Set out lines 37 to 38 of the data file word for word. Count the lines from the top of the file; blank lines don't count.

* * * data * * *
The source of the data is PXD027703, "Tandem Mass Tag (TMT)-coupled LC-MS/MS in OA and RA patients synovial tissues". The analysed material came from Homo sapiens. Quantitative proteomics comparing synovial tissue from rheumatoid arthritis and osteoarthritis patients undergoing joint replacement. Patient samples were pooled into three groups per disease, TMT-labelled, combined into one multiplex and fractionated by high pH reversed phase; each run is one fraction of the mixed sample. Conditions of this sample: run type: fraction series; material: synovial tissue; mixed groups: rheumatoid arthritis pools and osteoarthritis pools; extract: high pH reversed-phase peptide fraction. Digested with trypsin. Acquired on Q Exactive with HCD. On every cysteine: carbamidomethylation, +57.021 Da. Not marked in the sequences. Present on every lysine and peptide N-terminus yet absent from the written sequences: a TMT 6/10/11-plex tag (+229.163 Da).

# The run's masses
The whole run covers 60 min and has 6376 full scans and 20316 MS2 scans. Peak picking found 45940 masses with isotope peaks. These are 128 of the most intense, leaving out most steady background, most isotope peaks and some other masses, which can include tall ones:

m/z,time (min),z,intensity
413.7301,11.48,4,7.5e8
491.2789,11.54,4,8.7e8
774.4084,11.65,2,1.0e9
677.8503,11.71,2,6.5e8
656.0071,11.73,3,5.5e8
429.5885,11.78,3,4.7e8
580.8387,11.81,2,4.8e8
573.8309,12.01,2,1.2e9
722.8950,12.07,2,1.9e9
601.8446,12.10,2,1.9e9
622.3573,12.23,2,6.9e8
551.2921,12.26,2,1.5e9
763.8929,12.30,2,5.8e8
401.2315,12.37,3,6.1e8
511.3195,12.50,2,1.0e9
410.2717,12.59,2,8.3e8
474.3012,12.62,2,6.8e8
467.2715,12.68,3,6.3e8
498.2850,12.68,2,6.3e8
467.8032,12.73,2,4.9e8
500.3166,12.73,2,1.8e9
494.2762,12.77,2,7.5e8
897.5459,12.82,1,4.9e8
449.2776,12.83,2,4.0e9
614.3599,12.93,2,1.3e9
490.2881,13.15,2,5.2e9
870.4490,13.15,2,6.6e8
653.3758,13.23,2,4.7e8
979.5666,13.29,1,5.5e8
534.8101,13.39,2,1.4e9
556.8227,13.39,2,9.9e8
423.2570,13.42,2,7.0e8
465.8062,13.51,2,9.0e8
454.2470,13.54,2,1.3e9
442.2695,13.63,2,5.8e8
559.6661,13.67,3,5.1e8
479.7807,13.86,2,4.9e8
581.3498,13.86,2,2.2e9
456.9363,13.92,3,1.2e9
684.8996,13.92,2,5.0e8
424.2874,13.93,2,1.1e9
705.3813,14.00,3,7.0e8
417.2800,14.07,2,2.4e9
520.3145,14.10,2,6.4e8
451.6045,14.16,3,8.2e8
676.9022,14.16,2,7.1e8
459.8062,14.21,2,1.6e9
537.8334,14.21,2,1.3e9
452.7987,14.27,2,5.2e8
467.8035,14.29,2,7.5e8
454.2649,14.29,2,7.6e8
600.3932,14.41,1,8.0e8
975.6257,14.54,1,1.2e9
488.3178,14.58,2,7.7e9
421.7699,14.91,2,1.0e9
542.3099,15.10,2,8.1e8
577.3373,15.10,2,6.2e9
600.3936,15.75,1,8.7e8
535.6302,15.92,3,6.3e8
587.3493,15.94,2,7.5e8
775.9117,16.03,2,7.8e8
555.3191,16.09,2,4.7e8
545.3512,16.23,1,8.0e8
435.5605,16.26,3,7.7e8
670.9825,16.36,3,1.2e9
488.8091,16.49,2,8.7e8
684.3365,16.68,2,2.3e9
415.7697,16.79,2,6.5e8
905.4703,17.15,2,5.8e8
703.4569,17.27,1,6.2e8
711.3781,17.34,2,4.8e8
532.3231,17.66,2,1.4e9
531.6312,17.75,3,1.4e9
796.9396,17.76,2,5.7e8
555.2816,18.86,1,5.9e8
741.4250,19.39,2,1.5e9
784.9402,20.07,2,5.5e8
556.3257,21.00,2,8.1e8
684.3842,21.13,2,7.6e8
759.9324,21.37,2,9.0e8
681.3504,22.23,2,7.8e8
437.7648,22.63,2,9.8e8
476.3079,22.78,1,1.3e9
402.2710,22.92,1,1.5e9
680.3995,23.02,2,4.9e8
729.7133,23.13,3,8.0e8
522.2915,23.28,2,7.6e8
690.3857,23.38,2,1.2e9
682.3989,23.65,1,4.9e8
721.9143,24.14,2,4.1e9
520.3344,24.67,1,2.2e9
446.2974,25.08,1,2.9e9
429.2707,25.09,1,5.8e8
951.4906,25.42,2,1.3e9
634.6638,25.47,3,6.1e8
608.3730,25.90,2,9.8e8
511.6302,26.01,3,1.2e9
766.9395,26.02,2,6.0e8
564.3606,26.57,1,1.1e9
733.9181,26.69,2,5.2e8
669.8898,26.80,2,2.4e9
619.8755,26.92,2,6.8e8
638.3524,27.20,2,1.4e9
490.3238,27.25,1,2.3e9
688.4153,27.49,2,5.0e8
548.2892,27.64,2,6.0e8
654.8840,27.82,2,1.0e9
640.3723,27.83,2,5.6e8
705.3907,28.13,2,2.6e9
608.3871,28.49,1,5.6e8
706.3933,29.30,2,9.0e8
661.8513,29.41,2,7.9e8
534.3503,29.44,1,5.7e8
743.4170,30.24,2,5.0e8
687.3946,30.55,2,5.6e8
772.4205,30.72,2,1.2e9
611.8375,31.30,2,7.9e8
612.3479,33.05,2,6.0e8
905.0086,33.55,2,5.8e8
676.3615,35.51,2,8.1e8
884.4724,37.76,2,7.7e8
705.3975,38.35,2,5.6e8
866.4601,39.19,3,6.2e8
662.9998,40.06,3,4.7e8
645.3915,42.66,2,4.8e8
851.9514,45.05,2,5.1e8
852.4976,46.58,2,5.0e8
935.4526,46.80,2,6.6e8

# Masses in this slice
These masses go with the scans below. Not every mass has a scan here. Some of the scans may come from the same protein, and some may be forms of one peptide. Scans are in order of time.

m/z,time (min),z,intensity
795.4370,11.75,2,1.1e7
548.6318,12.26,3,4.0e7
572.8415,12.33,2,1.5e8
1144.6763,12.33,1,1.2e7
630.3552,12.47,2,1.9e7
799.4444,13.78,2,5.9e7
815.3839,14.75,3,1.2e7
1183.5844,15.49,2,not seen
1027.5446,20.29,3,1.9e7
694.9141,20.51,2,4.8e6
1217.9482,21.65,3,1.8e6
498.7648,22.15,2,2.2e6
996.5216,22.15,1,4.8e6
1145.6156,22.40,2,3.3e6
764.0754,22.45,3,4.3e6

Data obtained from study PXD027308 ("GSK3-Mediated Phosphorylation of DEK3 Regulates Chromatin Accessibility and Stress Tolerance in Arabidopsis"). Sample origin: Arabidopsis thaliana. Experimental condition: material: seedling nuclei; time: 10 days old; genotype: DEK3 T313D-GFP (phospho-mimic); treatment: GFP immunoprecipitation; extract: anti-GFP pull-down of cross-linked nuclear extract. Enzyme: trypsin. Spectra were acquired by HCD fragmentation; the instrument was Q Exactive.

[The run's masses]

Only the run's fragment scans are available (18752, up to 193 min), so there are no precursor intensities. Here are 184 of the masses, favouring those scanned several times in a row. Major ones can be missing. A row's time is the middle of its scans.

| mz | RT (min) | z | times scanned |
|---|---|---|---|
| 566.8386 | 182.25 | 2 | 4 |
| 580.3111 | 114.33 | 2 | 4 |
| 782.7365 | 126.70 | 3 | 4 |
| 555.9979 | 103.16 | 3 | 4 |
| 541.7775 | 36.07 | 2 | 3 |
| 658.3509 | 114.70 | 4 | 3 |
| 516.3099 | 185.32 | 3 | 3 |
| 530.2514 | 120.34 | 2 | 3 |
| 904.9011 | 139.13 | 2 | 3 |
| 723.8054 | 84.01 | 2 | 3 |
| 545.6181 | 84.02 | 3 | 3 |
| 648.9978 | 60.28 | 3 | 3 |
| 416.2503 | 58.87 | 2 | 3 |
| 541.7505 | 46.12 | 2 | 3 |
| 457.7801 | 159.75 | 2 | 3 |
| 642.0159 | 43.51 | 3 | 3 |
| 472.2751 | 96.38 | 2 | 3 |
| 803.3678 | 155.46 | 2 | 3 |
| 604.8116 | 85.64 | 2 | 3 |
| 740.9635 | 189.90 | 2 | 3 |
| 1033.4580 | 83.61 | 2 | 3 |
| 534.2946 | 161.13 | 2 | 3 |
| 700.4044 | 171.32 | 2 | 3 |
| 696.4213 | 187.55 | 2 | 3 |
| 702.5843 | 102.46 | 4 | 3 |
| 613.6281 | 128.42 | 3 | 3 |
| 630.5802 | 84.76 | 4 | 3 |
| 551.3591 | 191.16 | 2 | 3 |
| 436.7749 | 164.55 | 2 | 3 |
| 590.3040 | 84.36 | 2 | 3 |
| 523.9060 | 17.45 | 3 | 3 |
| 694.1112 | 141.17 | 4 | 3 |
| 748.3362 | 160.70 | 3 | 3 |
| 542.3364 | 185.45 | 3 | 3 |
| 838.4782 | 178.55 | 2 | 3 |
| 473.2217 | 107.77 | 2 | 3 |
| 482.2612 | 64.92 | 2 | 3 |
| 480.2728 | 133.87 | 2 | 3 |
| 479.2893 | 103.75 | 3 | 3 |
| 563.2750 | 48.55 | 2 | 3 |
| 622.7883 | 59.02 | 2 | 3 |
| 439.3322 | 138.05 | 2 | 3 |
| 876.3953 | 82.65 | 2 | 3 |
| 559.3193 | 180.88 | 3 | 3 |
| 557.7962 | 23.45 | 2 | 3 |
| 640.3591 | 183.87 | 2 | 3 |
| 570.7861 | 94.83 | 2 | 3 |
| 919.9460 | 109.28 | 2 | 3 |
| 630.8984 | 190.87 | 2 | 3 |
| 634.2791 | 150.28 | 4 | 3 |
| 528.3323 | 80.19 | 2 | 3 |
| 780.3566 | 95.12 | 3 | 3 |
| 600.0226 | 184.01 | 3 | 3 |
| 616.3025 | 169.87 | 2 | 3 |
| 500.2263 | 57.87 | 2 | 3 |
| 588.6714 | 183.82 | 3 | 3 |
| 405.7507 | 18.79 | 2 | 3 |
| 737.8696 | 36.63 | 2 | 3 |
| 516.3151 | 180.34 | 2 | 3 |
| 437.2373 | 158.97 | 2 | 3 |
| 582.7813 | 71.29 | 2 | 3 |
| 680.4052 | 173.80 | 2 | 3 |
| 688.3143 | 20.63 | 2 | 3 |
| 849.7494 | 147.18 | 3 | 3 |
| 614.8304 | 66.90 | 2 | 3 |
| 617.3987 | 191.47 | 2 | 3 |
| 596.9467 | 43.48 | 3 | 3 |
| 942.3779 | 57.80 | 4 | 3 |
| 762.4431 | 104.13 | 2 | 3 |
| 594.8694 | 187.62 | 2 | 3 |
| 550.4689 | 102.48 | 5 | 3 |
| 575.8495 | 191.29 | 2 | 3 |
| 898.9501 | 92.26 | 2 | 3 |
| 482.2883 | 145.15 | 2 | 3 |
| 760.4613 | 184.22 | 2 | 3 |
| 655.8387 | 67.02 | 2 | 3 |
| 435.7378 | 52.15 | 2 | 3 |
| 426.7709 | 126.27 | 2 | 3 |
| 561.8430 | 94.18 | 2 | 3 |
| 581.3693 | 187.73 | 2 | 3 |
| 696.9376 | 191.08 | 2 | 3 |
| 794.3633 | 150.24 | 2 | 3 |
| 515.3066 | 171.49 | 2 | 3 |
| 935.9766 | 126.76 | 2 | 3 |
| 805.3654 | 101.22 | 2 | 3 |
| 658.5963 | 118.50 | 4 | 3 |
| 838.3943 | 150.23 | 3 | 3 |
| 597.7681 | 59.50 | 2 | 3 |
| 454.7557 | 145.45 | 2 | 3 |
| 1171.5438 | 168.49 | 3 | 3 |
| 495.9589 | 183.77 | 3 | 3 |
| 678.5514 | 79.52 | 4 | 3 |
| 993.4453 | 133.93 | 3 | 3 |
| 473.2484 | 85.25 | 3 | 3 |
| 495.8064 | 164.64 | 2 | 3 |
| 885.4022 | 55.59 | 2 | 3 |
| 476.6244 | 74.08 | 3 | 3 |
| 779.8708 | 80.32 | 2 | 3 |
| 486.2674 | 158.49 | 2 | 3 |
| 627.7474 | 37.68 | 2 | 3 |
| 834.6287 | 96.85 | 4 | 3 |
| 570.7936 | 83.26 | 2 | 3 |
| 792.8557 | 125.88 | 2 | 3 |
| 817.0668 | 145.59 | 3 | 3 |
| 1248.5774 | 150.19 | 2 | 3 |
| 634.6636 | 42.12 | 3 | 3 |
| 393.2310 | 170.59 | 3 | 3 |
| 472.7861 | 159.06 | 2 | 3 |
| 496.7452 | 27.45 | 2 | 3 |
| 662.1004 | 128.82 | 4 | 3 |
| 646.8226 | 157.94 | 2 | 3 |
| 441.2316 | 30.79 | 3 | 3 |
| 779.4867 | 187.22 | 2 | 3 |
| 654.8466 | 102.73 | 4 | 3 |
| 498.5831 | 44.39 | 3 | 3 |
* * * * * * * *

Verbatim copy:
465.8062,13.51,2,9.0e8
454.2470,13.54,2,1.3e9